You are certainly not short of things to do in Guernsey but taking a daytrip to one of the smaller islands is a must! There are plenty of day-trip options, but the two stand out options are Sark and Herm. But if you just have one day, how do you choose?
Well, let me start by saying you must find time to visit both if you can! And spoiler alert, there is no winner in this article. Both Sark and Herm are winners. Nonetheless, I am going to break down the islands into a few useful categories, so you can see which one is for you.
Let’s start by looking at a few facts and figures about each island. Firstly, Sark is the much larger of the islands, with a population of 500 and an area just over 2 square miles.
Both islands have banned cars but being the busier of the two Sark still has horse and cart, bikes, and tactors. Generally, you don’t see any of these in Herm, as most travel is on foot.
Herm is less than half the size and only has 65 residents who live on the island all year round. So, you start to get a picture of the difference in the islands. Famously, Sark was declared the world’s first dark sky island in 2011, making it a fantastic place for stargazing.
Outdoor Adventure in Sark and Herm
When is comes to the islands of Guernsey, adventure really begins out on the water. From kayaking to coasteering, there are plenty of choices for water sports.
I went kayaking in Sark, and then hopped on a bike to explore the island. The kayaking with Outdoor Guernsey was a brilliant way to see the coastline, and we kayaked in and out of some stunning caves. You can also go caving and coasteering here. But most beaches are only accessible with a bit of a hike, so that might not suit everyone.
In Herm you can also go kayaking or paddle-boarding, but the beaches are far more accessible. There isn’t quite as much rocky coastal terrain to explore.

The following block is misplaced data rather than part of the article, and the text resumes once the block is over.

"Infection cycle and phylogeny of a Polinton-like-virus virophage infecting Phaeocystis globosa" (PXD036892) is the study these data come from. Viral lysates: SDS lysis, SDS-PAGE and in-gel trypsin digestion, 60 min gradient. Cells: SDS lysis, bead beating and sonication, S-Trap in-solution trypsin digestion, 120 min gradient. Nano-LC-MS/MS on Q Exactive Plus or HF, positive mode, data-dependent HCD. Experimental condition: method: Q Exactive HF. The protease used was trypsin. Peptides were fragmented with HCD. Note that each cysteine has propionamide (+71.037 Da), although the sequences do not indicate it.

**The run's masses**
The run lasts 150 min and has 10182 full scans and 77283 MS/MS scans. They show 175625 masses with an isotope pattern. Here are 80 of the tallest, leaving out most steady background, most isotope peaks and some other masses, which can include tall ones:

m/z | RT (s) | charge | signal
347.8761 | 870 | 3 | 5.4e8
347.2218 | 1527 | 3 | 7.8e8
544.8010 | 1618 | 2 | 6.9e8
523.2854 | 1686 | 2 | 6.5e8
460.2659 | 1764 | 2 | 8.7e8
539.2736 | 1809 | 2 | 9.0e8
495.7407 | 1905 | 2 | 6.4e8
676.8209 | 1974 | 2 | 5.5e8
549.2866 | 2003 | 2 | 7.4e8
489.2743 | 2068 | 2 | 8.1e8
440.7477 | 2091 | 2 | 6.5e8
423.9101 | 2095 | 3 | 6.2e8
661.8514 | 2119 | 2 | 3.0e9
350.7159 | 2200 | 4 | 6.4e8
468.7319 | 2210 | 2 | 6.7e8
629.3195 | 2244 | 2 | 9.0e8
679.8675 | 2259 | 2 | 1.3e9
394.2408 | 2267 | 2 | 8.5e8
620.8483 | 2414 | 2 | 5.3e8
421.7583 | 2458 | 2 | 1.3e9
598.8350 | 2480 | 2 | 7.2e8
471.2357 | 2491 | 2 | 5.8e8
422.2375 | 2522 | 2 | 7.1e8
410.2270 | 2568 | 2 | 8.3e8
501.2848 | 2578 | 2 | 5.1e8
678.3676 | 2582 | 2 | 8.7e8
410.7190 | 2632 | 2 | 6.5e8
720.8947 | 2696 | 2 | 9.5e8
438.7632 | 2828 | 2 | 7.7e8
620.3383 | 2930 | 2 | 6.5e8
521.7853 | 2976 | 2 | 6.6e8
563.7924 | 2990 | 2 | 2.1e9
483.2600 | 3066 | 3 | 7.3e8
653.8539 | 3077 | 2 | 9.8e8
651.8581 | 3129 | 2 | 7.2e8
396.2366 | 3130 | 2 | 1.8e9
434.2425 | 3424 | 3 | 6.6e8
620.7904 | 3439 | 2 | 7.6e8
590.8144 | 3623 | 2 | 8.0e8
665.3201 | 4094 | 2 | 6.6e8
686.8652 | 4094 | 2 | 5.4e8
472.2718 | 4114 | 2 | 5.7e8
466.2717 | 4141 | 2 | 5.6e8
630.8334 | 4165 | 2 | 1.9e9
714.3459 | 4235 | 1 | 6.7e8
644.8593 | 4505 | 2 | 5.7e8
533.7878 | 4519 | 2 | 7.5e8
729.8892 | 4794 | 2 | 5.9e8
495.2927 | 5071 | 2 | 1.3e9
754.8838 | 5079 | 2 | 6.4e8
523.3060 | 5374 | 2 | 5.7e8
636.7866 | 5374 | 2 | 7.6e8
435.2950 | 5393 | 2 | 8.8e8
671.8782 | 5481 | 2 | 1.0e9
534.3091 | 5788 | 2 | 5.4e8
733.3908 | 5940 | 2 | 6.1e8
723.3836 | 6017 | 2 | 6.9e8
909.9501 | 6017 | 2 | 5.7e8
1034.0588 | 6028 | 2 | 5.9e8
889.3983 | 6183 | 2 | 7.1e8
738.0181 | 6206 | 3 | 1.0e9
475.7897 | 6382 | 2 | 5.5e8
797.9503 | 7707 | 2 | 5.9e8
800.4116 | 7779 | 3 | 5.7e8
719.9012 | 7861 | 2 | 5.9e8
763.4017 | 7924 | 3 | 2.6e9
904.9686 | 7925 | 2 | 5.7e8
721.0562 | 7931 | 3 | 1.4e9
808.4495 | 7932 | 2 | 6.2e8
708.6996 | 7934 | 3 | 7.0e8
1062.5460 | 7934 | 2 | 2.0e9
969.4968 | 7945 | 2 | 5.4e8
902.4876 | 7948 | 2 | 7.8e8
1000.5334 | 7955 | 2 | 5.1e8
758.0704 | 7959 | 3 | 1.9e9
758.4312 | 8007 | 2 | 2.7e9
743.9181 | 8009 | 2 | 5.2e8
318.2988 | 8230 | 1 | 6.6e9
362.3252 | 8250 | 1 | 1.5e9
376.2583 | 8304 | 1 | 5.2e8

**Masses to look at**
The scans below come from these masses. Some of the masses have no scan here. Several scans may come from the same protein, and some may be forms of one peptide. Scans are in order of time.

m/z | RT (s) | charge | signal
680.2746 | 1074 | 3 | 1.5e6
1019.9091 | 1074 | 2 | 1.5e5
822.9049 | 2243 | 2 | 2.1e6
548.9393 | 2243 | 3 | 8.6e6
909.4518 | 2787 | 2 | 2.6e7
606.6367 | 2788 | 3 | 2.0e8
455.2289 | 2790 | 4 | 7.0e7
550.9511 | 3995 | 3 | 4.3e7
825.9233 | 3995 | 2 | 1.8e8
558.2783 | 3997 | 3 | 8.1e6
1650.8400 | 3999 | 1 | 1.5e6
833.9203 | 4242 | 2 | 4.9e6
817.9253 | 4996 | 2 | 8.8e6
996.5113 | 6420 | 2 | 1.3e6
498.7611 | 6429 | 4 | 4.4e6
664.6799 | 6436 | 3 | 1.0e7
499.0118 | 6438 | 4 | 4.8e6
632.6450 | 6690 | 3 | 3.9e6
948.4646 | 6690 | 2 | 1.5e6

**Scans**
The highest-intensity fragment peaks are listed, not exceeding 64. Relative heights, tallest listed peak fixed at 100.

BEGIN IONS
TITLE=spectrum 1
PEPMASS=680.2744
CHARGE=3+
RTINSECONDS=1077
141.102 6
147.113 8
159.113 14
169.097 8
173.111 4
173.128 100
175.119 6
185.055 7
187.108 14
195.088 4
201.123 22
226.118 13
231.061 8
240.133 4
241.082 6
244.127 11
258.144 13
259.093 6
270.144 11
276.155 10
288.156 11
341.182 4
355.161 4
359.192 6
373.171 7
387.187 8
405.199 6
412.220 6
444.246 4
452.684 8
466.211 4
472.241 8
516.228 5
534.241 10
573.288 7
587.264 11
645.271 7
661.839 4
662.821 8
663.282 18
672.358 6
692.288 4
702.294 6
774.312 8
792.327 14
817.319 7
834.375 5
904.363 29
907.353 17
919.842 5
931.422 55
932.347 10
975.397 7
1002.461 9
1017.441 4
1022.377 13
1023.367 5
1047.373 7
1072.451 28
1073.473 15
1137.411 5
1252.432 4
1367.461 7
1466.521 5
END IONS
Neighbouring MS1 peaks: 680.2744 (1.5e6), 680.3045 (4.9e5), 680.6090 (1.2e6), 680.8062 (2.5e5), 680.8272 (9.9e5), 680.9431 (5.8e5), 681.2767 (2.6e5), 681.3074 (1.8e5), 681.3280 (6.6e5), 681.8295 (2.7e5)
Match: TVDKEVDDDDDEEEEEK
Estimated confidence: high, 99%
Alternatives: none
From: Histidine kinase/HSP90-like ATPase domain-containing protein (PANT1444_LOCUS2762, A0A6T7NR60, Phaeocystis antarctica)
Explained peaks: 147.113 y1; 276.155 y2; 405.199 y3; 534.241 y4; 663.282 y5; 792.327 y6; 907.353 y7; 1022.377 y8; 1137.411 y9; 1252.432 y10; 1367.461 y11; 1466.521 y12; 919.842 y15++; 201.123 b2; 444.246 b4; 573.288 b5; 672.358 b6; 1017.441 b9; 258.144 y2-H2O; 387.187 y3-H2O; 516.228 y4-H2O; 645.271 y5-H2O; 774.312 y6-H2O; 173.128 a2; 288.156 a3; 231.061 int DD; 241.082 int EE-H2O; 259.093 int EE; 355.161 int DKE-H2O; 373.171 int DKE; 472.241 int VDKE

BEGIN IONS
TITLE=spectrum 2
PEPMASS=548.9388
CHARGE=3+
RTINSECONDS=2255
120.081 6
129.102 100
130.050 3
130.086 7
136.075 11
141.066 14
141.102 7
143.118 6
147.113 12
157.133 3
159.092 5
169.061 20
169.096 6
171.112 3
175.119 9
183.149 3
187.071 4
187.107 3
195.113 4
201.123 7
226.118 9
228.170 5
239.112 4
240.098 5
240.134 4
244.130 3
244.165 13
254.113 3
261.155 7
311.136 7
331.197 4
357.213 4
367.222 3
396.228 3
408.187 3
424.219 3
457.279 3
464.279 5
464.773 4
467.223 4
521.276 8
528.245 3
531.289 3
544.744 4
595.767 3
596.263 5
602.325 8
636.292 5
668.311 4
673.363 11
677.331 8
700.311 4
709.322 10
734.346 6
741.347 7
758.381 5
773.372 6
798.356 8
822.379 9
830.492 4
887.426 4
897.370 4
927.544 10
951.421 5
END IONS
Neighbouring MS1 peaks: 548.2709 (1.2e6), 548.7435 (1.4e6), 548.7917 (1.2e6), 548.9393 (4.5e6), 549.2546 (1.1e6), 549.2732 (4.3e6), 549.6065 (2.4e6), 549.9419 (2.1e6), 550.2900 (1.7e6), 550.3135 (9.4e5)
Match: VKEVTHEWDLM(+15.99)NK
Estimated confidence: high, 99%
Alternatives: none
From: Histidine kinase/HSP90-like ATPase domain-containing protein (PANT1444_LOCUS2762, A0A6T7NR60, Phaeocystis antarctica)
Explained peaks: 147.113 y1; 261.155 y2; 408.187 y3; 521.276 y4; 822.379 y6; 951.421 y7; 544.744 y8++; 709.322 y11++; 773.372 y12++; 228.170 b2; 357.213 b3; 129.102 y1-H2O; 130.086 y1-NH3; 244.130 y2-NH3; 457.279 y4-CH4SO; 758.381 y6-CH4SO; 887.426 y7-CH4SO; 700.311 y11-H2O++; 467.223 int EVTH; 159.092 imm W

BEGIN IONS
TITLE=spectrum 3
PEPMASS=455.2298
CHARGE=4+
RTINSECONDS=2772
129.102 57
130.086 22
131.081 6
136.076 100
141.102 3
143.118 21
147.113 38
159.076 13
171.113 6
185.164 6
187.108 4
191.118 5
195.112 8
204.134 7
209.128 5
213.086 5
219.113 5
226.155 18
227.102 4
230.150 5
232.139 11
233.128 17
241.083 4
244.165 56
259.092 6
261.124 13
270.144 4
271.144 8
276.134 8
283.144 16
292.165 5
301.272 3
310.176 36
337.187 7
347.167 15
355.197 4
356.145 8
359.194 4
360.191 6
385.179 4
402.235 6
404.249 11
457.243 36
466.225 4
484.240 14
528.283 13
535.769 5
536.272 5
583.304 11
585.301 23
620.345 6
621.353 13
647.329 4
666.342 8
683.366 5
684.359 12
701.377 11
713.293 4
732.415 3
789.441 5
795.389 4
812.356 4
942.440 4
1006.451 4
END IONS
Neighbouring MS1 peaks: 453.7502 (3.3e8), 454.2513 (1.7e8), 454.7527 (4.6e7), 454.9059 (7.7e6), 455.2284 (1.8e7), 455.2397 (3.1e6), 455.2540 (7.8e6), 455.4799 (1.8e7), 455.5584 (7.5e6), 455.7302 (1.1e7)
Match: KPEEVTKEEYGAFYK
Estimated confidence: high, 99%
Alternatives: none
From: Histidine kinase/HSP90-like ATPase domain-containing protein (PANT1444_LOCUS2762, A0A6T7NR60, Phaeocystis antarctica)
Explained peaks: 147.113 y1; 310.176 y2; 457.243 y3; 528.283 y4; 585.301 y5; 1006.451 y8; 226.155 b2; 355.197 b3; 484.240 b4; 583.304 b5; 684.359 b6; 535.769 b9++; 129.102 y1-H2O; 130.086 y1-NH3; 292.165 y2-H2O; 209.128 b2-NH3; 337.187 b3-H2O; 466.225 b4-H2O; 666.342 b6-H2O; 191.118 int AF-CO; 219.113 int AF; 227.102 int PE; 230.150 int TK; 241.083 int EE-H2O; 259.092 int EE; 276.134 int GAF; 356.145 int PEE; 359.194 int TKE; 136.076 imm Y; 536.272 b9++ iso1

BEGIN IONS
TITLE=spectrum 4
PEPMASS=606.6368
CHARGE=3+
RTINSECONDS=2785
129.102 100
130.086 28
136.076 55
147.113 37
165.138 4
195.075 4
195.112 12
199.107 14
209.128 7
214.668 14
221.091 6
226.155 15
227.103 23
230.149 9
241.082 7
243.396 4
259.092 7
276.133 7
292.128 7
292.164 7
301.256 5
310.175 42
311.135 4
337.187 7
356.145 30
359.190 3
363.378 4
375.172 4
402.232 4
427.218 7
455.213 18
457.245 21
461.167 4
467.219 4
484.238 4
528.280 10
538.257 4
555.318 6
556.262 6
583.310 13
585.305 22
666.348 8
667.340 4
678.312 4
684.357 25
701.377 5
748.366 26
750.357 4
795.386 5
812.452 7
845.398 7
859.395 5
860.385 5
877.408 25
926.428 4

For hiking, Herm has a clear route all around the island. This takes around two hours with the first hour being the more interesting coastal route (assuming you go anticlockwise). The second half is more for exploring the beaches.
Hiking in Sark tends to be centred around Little Sark, and you’ll mostly get around by bike unless you have time to walk it. I have read you can hike the whole island in one day and take in most of the sites (it’s around 10 miles). I think that would be very tight. If you have couple of days here, then hiking some of the coastal routes is the way to go. Herm on the other hand is not bike friendly.
Nature in Sark and Herm
The showstoppers on both islands are the Puffins, which can be spotted from March to July. In Herm they can be easily seen from Puffin Bay, via the hiking path, by boat or kayak. The Puffins in Sark are found on a small islet called L’Etac, and you can only see them on a boat trip. You’re also likely to spot Guillemots and Razorbills.
Speaking of the islets, you can find a Seal colony on Herm but again that can be seen by boat. I saw these seals on the Herm Explore Wildlife Voyage with Island Rib Voyages. It’s not possible to kayak to them, as it’s very far from Herm with a lot of tidal currents between the islands.
Nature isn’t just limited to the wildlife, for me it’s the stunning landscapes. From the Window in the Rock in Sark to the views over Jethou in Herm. There is quite literally nothing to chose between the islands in this department.
Things to do in Sark and Herm
Being the smaller of the islands, you are limited on things to do in Herm. In my opinion you visit Herm to do one of a few things; relax on the beach, go for a short hike, or relax on the beach!
Obviously, the beach also comes with many options like kayaking or paddle-boarding. And let me just say Herm’s beaches must be seen to be believed. Stunning. You can also do archery, clay-pigeon shooting, well-being retreats, garden tours and Annette Henry tours in Herm.
Sark on the other hand almost had too many things to do, I couldn’t decide where to start. I’ve already mentioned the outdoor activities, but how about the war-time exhibition to learn about Sark’s interesting history? Or find out about chocolate-making at Caragh Chocolates?